I was trying to understand how to use XYZ analysis when I came upon this article. The author says that using coefficient of variation of an item (which is a ratio of standard deviation and average demand of the item) is flawed as it is a scaled version of standard deviation.
Textbooks have supported the use of coefficient of variation. This is so flawed that every time I read it… well, let me explain the issues. The coefficient of variation is a scaled version of the standard deviation of the historical sales. This tells us nothing about the easiness to forecast sales or not.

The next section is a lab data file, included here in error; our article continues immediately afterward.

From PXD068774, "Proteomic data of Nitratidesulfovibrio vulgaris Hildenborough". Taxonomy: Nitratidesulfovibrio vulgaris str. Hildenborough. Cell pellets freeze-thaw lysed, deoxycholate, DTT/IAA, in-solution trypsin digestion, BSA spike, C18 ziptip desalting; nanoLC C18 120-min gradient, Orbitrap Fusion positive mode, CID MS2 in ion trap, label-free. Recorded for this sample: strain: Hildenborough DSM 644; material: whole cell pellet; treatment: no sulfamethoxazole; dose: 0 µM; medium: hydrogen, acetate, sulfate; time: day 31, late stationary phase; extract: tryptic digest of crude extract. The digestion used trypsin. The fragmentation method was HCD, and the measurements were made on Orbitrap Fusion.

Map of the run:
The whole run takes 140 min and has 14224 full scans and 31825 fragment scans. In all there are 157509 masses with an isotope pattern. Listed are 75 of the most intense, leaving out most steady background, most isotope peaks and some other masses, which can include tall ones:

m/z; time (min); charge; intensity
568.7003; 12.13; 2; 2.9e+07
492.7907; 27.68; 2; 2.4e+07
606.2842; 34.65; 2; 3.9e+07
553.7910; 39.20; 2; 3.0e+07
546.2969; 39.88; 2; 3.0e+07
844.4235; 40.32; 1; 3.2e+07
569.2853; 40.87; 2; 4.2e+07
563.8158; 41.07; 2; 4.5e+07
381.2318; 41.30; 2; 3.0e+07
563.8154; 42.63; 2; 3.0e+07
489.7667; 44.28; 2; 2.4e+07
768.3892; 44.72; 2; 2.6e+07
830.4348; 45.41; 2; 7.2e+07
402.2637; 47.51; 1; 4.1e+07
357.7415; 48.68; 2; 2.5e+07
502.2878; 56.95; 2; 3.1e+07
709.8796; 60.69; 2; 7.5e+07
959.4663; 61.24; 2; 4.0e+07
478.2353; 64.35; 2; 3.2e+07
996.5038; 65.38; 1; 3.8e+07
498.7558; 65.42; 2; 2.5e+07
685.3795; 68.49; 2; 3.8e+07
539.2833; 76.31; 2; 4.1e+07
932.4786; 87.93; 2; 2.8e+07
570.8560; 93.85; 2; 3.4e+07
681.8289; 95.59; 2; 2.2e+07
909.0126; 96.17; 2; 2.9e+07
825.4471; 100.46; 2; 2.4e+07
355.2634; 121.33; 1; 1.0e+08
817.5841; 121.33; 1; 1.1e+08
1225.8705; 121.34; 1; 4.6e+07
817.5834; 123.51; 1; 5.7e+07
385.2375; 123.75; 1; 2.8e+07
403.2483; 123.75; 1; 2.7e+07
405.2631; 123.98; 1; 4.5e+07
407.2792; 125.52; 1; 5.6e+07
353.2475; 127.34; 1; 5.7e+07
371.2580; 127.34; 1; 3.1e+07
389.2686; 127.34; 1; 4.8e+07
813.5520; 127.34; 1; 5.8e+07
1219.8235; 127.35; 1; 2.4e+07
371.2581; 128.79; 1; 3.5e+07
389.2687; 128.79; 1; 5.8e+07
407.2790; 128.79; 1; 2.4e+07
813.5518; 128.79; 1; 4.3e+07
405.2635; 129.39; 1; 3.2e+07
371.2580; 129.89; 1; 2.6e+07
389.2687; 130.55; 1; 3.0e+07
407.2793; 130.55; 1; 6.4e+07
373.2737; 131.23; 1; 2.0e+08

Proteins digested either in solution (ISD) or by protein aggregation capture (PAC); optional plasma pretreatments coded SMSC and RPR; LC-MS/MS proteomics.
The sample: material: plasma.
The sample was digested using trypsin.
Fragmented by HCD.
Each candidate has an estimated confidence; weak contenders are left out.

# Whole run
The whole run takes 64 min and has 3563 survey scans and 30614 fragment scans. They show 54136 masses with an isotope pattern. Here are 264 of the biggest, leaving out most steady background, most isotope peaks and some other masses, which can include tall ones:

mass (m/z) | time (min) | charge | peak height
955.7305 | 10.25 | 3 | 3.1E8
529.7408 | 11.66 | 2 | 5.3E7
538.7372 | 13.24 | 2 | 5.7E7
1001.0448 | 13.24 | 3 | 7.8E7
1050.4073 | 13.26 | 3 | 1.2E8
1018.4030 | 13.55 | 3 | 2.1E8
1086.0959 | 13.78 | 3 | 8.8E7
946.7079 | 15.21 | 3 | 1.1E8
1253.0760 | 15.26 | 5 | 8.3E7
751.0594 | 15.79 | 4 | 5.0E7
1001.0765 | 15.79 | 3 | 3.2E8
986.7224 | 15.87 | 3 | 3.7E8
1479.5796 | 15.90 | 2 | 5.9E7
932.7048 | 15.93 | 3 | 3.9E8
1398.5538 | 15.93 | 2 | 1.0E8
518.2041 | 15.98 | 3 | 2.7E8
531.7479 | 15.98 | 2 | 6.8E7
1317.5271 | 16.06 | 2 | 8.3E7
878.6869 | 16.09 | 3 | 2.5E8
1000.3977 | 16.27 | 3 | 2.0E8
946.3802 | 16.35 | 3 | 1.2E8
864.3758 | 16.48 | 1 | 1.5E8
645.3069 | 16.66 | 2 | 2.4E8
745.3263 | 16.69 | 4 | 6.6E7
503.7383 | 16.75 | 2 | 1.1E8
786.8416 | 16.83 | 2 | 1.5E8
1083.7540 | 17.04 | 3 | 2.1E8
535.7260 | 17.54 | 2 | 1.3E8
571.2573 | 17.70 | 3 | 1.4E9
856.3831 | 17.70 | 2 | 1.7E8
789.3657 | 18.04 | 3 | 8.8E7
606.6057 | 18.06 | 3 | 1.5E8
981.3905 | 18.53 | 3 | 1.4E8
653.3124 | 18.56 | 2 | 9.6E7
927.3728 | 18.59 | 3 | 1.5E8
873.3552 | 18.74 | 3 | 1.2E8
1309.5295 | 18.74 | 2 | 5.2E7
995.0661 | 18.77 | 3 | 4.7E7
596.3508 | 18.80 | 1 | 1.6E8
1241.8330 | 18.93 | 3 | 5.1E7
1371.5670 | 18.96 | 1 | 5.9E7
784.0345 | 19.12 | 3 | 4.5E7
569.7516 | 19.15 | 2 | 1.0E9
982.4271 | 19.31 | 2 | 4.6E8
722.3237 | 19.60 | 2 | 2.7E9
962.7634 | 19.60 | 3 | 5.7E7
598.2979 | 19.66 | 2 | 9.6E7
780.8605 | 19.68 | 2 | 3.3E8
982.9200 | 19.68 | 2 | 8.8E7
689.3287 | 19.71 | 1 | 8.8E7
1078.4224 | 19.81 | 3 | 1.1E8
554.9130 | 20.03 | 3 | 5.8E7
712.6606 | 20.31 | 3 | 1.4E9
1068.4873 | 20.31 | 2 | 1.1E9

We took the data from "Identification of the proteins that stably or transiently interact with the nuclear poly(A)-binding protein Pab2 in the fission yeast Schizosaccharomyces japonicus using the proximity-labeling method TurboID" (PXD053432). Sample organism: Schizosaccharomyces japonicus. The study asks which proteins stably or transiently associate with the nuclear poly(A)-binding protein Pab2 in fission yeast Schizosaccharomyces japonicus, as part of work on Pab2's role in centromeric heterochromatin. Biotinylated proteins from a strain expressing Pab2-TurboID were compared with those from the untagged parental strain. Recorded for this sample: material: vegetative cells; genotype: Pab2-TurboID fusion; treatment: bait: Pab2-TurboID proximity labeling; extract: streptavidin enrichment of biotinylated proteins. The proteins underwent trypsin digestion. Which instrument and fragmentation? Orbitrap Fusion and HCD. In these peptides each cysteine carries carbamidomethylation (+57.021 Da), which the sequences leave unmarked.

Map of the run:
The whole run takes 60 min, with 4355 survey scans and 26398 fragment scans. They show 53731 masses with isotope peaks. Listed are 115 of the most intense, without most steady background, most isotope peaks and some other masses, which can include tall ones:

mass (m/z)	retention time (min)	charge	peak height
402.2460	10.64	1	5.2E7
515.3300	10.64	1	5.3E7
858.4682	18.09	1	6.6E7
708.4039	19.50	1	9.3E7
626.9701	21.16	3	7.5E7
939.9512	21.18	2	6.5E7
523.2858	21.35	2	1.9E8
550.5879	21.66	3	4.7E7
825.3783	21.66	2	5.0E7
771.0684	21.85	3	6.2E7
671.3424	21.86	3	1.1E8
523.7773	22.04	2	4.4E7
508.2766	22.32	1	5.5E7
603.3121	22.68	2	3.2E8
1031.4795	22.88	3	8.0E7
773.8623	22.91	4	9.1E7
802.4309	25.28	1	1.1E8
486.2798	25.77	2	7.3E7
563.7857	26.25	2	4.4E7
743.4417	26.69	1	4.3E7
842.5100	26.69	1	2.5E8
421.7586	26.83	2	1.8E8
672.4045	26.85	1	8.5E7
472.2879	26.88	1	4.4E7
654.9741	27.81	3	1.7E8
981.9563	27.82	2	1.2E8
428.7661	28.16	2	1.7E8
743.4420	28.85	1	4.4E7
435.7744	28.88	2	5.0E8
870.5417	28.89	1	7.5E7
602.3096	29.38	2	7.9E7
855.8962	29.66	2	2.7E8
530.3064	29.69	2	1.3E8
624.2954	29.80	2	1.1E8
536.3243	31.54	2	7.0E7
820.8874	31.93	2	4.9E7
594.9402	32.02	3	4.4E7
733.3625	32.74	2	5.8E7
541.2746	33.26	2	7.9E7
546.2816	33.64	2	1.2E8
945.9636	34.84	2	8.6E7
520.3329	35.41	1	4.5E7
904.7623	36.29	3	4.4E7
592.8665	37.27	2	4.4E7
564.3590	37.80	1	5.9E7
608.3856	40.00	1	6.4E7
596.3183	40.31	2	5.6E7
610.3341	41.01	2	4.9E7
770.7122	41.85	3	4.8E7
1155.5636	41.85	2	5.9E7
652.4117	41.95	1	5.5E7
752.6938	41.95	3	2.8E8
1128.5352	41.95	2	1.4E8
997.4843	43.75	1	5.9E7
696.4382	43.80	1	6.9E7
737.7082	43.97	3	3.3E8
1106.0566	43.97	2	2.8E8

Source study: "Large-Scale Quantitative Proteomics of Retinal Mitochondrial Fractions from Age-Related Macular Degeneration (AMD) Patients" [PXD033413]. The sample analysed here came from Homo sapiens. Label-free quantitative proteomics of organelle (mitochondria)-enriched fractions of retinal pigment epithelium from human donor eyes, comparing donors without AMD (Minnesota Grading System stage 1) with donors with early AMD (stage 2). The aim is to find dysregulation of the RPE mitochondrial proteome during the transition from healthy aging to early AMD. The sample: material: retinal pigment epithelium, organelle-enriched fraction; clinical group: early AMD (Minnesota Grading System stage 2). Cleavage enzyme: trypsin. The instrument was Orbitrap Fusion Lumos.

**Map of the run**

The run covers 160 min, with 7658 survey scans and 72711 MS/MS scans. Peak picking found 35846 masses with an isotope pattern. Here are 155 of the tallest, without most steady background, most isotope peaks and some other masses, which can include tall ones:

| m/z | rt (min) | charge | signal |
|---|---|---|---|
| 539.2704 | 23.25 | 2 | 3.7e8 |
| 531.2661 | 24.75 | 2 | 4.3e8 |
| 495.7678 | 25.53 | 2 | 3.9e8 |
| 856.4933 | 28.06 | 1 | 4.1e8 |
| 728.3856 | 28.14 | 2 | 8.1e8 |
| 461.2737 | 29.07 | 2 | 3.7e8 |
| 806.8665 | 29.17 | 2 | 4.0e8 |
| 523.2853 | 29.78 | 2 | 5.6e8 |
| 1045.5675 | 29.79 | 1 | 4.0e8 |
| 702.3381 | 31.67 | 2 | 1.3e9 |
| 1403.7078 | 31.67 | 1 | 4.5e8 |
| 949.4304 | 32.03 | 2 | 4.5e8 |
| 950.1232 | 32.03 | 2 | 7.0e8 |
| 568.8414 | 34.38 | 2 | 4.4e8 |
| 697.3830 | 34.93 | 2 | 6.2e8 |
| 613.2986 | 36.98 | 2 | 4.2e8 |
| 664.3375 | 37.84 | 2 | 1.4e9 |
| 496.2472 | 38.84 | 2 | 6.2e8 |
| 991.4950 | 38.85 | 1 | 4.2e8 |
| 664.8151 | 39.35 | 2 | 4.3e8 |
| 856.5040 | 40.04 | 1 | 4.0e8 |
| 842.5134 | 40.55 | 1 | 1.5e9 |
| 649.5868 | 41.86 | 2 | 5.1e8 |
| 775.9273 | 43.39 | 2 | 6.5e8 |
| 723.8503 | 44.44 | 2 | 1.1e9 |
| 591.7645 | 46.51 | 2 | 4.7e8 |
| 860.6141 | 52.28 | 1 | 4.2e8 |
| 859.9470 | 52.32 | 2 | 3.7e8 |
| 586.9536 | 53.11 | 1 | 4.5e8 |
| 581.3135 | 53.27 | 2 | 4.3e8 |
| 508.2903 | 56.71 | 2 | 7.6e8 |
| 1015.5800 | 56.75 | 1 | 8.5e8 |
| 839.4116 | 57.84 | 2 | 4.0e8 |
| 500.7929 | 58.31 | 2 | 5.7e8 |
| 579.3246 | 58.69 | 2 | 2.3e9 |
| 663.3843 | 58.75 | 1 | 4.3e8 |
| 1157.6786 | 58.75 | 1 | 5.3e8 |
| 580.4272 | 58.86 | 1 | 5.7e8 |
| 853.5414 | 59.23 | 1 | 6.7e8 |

^ extract from the article
I wanted to know -
- What is meant by the statement in bold from the passage?
- And, if you would entertain it, under what conditions scaled measures are flawed?